When you come to a web project how do you know where to find its components?

After a few years working on Blazor projects I’ve settled on a fairly consistent approach for organising my components.

As ever, your mileage may vary :-)

Features
    - Components
    - Feature A
        - Components
        - Index.razor
        - AnotherPage.razor
    Index.razor

Firstly I always rename Pages to Features. It’s not a huge change but subtly reminds me that features are key!

I keep any components that are re-usable across the entire application in the top level Features\Components folder.

The default ‘page’ for the entire site is found at Features\Index.razor.

Heading down into the specific features it’s largely the same approach.

Inside each feature folder is the ‘home page’ for that feature (Feature A\Index.razor). Any components relating to that component go in the Components folder for that feature.

If a feature has multiple pages I’ll just include them as siblings next to Index.razor (as with AnotherPage.razor in this context).

But if a ‘page’ starts to grow, and requires its own components (which aren’t used by anything higher up the tree) I’ll create a new subfolder for that ‘sub’ feature, adhering to the same structure.

Features
    - Components
    - Feature A
        - Components
        - Index.razor
        - AnotherPage.razor
        - Sub Feature
            - Components
            - Index.razor
    Index.razor

Considering Blazor for your next project?

Try this simple, repeatable process for transforming ideas into features using Blazor's component model.

4 days; 4 emails; enter your email in the box below and I'll send you lesson #1.

I respect your email privacy. No spam, unsubscribe anytime with one click.

 

A Real example

Here’s a partial example from the code for Practical ASP.NET.

For context, the Course folder contains landing pages for different courses/ebooks.

The Pro subfolder exists because the landing page for Practical ASP.NET Pro (an online community) has its own, unique components which only it uses, plus some extra pages, hence the dedicated subfolder.

Benefits

I find this applies some useful, subtle pressure to decisions about how to break my UI down into components.

It helps to ensure I’m very deliberate about which components are truly re-usable and generic enough to be useful across the entire application (and therefore go in that top level Components folder).

These re-usable components are things like Buttons (which need a consistent look and feel across the entire site), Panels, Modals etc.

Otherwise I’m usually building components which are only used within a certain feature and so those exist close to all the other components/pages which form that feature.

The key constraint is that a page/component can’t use a component from a sibling, or feature ‘below’ it.

Imagine there’s a solid brick wall between the features; they are essentially their own silos. You can pull things in from above, but you can’t punch a hole in the silo wall or bottom!

If a component is truly to be shared between multiple features it needs to be pulled ‘up’ to a higher level folder.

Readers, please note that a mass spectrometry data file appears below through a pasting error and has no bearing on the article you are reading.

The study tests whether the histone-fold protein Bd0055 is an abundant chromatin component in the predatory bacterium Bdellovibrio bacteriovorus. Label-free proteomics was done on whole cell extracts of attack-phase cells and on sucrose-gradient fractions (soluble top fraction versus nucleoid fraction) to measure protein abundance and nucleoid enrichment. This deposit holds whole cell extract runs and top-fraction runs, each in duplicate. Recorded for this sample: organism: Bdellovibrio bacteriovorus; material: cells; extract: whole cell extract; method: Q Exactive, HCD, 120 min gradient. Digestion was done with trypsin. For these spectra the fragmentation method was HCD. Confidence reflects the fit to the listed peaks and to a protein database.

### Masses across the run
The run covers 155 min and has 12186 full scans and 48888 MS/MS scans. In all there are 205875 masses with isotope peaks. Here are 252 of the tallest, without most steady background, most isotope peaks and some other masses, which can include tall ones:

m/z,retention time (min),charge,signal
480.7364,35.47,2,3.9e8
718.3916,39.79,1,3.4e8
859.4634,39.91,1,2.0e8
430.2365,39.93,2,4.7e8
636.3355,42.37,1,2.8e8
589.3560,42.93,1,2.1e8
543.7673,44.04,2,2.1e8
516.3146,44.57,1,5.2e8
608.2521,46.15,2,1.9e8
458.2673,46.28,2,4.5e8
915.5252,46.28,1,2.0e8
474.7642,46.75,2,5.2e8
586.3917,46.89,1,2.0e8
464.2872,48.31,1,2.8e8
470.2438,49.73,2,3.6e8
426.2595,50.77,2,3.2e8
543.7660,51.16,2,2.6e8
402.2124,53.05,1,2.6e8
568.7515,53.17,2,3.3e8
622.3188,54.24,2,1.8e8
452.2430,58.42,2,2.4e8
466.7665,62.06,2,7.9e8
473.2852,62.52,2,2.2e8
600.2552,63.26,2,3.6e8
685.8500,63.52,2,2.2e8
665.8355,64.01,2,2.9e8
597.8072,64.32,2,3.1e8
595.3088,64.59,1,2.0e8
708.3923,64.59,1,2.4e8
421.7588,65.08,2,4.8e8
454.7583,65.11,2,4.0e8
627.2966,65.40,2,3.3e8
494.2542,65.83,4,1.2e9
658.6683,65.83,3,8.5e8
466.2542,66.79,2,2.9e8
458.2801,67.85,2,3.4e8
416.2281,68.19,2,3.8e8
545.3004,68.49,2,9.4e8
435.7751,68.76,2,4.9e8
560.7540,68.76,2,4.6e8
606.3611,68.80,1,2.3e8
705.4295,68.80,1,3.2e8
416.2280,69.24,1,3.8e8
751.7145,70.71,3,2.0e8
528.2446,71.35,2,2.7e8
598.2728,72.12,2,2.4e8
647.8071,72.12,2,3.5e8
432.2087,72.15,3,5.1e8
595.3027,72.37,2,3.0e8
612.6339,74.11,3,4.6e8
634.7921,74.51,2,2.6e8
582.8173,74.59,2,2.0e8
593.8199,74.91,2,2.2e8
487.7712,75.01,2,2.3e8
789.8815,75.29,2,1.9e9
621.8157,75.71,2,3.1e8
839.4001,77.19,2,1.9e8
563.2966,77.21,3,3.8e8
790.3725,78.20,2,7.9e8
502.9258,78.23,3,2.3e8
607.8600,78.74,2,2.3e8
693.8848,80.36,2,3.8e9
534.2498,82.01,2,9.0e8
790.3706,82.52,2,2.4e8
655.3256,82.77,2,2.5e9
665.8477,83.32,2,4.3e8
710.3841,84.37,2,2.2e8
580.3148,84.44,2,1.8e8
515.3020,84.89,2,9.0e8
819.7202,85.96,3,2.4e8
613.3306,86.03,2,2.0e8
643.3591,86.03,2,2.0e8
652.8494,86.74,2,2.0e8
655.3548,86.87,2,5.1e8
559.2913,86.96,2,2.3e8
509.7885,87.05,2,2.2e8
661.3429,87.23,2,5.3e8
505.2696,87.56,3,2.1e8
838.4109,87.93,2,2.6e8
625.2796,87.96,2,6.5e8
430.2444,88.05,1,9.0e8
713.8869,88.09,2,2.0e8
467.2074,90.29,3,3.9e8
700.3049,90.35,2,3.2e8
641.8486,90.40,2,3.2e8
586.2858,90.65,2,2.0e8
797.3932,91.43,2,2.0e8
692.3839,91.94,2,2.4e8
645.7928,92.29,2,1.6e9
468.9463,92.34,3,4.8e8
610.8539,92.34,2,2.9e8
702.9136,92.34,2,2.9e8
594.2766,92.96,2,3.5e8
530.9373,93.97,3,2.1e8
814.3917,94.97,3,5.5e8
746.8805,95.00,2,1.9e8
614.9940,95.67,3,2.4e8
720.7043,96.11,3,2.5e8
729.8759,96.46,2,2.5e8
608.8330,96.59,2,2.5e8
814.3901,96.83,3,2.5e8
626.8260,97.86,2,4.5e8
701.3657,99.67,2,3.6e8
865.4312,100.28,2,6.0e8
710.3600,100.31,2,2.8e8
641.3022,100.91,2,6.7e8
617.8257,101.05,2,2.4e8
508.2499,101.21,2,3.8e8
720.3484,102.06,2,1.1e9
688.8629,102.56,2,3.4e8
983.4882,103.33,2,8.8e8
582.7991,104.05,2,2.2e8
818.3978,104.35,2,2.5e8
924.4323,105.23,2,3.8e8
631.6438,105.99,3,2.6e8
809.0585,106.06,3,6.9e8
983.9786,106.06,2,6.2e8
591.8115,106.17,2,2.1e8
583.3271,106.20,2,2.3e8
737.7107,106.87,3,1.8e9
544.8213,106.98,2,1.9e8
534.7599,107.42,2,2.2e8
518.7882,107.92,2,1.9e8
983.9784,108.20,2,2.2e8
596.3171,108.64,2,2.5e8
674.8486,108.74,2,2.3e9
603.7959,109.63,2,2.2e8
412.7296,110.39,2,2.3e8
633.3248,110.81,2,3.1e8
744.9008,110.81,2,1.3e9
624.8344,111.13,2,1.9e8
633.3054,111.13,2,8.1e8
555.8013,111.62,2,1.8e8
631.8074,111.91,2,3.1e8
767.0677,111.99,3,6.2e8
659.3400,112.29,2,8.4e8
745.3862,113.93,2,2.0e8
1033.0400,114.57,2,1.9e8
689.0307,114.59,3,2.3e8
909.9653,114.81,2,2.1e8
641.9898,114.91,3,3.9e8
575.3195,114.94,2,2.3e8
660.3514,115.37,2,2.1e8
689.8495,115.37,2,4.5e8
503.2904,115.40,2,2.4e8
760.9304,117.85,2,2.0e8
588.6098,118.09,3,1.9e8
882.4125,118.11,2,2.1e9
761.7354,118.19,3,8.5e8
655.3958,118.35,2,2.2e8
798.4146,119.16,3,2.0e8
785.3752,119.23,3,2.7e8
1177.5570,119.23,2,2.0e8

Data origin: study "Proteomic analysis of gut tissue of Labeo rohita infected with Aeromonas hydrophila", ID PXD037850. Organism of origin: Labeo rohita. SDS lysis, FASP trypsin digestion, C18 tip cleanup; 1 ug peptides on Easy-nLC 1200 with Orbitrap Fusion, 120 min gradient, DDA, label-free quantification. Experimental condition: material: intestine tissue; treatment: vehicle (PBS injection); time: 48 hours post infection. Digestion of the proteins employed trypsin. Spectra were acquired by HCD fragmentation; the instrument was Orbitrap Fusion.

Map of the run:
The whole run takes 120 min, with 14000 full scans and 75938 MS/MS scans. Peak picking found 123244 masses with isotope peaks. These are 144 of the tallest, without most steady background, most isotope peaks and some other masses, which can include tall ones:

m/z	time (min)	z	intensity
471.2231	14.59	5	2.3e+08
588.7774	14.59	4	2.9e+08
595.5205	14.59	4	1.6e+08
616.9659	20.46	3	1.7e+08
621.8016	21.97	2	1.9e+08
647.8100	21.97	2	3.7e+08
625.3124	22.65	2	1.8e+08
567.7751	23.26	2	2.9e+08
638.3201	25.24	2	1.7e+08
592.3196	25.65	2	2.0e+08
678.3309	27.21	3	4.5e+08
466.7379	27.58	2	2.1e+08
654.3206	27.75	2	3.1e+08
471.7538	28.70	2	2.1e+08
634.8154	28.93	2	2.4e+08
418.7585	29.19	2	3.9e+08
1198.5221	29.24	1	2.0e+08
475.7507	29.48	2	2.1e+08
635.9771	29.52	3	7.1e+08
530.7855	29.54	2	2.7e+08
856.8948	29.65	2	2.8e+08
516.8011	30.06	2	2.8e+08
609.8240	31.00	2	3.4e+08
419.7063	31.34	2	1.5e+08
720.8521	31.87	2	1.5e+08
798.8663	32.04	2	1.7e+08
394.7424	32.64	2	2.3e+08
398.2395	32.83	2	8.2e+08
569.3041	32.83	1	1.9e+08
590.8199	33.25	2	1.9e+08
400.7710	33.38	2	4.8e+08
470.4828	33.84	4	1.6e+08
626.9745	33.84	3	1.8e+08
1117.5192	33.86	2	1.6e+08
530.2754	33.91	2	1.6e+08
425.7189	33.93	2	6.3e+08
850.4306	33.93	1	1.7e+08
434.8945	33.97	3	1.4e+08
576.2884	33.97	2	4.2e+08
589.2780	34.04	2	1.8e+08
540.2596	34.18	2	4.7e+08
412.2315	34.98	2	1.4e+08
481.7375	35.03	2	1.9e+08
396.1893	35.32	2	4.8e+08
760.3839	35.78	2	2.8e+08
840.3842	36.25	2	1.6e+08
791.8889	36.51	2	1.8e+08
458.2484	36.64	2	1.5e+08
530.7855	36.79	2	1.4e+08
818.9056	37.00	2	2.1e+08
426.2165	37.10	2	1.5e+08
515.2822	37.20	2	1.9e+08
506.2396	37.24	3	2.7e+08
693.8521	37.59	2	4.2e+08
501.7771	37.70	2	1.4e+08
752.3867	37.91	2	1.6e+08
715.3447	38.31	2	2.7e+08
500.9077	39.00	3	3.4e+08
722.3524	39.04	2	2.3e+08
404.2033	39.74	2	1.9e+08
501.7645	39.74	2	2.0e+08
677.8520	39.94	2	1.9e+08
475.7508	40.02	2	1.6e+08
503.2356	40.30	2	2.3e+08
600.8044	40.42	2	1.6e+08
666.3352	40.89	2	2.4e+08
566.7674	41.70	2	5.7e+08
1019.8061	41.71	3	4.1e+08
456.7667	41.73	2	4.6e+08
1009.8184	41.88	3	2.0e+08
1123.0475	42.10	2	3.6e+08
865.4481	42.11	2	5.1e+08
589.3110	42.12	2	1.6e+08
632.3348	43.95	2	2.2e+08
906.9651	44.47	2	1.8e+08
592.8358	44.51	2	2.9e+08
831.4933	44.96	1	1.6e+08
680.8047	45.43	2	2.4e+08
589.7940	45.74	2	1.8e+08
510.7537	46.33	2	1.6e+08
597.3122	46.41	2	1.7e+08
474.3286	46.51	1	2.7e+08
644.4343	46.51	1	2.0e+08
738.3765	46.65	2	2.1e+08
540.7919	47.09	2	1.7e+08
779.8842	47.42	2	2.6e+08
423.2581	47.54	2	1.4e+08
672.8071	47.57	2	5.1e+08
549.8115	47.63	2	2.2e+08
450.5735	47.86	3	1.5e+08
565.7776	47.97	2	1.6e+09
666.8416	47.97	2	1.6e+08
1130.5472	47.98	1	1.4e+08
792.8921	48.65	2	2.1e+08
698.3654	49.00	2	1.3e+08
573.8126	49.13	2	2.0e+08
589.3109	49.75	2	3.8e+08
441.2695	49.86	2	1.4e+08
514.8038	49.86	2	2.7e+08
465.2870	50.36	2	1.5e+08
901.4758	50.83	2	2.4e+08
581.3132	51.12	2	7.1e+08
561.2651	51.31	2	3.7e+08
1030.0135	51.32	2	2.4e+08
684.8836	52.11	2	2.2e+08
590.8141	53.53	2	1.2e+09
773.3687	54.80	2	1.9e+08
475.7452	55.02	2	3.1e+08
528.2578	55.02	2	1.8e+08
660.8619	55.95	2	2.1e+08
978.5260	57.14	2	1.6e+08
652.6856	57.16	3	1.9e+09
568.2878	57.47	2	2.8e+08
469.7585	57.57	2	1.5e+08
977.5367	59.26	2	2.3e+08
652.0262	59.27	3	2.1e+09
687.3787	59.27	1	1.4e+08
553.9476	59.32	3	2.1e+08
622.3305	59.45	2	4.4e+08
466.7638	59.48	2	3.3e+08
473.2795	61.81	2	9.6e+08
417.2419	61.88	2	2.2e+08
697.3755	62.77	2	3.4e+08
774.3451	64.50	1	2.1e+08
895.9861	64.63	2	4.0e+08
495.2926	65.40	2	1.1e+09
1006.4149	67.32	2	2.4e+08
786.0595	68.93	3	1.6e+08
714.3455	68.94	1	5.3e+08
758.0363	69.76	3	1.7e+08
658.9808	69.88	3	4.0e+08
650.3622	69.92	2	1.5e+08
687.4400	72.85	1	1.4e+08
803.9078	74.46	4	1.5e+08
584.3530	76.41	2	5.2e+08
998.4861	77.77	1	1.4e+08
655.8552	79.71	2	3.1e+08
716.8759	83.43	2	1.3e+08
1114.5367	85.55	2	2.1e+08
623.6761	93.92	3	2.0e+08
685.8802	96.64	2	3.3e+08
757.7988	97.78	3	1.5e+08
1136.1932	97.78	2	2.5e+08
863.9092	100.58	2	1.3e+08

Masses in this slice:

In this example, if a page/component in the Members folder needs to display a Panel, it can either have its own (kept in its own Components folder) or we have to pull that Panel component up higher.

As in this example, if the UI in Courses still needs its own distinct/unique version of Panel, it’s fine to define that in the Course feature’s own Components folder.

But if another feature needs one of our ‘standard panels’ (as defined in the top level Components folder) that’s fine too.

The two Panels may both be called ‘Panel’, but in this case they represent completely different components, with specific functionality/UI in each use case.

Don’t rush to make your components “re-usable”.

The minute you have more than one reference to a component you have more places you need to think about/check when making changes. You’re also likely to start adding conditional code to make that component work in different scenarios.

Lines of code increase, as does the component’s complexity and before you know it you end up with “that component”, the one that’s at the heart of everything and which no-one dares touch for fear of breaking everything!

Make your components work hard to prove they’re actually the same concept/feature in your application.

Just because you’ve decided to call them both ‘Panel’ does not mean they represent the same ‘thing’ in your application.

Consistency is key

Overall, I’ve found this approach makes it easier to consider a feature on its own merits, understand how it’s structured and refactor as necessary.

The key is to be consistent and avoid re-using components for the sake of convenience when actually, in practice, those components represent different ‘things’ in your UI.

Build better ASP.NET web applications, faster

I email every week with hints, tips and advice on how to push through all the noise to get your ASP.NET applications built.

Drop your email in the box below and I'll send new articles straight to your inbox.

I respect your email privacy. No spam, unsubscribe anytime with one click.

 

Next up

Sure, you could write all those Blazor HTTP calls yourself…
Writing boilerplate API client code is deadly dull and repetitive, Refit will do it for you
With so many Blazor Component Libraries, which one is best for you?
There’s no shortage of component libraries available for Blazor, but how do you figure out which one you should use?
Will .NET 6 fix Blazor Prerendering?
Prerendering eradicates Blazor WASM’s initial load time and .NET 6 promises to address its one key limitation